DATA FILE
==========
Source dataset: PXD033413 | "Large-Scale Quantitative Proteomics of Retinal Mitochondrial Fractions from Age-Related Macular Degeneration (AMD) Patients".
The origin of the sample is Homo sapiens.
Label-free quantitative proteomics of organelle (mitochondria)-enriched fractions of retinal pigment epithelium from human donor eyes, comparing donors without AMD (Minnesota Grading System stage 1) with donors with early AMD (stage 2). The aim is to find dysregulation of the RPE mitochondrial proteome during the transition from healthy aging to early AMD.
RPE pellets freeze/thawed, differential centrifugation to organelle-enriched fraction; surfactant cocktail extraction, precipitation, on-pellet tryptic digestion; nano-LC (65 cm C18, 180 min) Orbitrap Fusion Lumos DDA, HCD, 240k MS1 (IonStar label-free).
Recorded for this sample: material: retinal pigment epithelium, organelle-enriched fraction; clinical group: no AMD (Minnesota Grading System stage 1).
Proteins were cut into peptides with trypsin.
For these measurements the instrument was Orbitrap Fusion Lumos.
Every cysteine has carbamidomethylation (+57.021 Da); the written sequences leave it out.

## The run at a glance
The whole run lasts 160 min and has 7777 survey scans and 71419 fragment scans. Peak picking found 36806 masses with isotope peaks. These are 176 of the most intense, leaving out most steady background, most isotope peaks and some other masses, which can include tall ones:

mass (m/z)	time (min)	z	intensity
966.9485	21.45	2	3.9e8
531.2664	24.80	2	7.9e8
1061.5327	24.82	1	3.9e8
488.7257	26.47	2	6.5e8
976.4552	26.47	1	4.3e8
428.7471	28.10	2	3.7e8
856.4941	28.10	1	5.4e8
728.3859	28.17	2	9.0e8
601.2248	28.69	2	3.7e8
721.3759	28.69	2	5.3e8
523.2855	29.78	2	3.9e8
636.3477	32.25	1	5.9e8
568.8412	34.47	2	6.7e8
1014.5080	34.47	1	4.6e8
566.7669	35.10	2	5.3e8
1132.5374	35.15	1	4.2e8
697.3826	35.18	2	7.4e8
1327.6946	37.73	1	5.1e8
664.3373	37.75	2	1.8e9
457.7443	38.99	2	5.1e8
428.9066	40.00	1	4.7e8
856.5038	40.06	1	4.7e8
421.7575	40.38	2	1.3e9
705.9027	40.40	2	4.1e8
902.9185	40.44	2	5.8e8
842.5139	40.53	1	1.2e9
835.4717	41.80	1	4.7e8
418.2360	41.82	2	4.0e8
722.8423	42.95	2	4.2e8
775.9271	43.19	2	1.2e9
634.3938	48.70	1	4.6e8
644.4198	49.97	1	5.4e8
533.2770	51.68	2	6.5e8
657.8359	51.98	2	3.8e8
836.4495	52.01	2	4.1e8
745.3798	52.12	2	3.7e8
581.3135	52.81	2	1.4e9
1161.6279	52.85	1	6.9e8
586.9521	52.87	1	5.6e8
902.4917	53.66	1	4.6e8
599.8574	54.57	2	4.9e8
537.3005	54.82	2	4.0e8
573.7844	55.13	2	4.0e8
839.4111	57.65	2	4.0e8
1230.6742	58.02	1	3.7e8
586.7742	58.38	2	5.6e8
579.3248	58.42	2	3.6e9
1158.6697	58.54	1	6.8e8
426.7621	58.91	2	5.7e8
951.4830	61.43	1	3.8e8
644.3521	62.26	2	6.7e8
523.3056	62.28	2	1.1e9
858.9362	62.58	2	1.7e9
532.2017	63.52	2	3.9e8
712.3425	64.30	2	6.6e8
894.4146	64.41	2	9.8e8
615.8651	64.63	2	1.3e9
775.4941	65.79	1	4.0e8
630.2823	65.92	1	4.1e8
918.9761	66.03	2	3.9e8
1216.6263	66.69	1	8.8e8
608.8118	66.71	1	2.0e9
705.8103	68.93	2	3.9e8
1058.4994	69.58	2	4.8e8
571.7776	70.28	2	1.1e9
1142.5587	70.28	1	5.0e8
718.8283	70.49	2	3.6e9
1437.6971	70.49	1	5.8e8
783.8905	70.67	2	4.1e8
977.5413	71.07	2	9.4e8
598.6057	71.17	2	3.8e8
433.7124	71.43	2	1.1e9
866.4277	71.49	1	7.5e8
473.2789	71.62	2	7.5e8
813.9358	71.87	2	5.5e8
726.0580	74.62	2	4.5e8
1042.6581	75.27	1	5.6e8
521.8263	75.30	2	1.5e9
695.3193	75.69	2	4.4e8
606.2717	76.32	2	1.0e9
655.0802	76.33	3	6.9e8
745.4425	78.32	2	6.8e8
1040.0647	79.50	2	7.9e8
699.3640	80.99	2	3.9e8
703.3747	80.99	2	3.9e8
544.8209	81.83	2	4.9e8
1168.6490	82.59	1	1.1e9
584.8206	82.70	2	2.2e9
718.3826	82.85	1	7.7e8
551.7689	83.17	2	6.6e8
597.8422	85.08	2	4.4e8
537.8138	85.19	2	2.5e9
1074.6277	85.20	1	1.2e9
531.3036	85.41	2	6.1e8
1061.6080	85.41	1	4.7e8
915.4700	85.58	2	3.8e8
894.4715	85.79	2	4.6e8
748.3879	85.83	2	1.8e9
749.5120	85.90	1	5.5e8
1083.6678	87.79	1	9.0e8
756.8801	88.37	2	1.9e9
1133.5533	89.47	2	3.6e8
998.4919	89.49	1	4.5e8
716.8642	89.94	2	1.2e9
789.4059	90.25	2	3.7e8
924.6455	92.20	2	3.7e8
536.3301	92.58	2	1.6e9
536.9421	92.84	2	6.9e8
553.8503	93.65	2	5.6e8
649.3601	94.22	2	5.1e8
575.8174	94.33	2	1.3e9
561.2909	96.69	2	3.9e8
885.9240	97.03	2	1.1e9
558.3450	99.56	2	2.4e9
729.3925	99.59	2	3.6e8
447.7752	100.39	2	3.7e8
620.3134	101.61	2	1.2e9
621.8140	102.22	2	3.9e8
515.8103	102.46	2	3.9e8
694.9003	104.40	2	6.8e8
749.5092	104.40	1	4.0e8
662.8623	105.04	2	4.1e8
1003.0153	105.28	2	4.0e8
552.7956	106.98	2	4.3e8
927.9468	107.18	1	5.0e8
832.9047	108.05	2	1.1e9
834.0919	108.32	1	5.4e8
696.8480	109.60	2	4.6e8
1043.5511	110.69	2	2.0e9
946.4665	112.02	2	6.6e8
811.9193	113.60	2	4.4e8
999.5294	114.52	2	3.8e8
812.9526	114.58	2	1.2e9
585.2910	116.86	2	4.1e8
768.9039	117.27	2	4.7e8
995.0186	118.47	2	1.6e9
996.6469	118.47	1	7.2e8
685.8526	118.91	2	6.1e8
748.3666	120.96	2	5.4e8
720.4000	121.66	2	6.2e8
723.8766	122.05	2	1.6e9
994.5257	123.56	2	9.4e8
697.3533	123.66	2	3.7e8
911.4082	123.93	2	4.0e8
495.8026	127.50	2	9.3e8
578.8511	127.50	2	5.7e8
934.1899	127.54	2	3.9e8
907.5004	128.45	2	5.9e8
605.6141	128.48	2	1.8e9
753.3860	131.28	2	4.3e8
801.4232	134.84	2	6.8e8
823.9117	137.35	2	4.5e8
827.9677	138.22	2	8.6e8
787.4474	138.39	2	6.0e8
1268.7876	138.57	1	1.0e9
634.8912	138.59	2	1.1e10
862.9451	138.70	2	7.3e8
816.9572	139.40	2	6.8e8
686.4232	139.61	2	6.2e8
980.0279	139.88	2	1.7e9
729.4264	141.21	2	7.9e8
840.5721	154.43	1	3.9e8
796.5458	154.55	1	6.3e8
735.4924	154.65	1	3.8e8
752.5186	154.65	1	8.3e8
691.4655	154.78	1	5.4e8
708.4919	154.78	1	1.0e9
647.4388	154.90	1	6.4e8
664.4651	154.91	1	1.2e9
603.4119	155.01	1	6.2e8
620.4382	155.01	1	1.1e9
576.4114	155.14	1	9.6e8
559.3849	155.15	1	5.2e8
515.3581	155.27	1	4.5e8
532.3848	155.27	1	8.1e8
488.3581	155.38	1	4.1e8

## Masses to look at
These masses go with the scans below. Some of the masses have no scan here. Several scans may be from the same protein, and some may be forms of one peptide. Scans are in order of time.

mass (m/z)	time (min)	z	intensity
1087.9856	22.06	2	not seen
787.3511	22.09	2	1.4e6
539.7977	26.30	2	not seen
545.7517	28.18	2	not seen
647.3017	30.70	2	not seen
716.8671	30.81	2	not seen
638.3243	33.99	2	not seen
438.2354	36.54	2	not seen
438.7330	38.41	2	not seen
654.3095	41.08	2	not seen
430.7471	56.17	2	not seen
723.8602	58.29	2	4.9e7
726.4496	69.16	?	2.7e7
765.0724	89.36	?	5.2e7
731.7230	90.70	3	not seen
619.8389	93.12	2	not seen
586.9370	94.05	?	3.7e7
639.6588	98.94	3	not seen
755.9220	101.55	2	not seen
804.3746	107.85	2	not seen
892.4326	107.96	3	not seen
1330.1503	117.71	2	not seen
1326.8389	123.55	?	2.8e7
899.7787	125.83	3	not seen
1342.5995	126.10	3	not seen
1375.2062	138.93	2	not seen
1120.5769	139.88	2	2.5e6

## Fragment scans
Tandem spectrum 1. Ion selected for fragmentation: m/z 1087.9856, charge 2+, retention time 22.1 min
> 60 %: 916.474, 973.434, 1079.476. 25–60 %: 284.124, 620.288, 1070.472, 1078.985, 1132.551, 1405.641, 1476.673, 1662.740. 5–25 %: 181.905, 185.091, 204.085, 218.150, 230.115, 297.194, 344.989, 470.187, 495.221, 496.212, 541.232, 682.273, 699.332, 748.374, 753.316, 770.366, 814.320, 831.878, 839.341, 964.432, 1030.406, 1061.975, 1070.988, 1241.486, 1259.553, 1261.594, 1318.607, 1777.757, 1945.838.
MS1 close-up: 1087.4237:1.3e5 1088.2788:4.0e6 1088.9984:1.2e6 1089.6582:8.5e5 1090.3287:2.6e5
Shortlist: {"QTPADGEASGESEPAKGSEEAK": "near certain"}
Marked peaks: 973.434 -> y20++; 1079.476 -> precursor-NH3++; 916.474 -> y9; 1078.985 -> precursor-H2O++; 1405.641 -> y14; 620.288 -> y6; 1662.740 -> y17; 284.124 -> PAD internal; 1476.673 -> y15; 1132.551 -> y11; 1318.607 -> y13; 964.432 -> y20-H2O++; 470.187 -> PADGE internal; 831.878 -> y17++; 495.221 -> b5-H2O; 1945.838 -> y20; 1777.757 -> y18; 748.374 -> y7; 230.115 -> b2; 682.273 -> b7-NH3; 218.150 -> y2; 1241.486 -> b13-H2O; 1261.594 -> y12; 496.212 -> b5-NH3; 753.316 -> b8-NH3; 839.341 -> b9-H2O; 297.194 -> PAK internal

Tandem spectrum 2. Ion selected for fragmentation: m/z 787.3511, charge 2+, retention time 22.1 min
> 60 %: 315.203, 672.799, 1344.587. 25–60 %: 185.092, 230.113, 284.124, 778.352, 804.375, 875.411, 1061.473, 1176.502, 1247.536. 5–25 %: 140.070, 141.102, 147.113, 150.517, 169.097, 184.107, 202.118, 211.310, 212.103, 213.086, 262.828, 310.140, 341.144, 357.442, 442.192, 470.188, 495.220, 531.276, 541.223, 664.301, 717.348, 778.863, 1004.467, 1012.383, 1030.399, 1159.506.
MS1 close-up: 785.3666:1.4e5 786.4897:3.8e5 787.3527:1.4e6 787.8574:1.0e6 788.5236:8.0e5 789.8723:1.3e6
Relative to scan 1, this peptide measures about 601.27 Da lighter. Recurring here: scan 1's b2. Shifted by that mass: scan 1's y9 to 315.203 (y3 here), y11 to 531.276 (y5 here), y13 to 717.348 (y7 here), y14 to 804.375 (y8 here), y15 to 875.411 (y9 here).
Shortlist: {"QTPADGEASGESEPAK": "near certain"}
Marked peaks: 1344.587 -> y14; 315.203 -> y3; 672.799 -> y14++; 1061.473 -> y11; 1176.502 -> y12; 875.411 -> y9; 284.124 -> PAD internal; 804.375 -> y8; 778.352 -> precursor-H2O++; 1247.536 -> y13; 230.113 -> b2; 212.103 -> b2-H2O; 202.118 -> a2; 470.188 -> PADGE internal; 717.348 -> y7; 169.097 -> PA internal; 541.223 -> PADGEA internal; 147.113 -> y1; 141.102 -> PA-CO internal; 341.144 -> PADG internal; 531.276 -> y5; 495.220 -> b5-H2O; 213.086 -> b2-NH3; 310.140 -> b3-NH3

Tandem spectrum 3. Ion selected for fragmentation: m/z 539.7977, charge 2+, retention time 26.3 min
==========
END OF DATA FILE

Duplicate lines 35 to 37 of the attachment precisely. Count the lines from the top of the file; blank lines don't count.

705.9027	40.40	2	4.1e8
902.9185	40.44	2	5.8e8
842.5139	40.53	1	1.2e9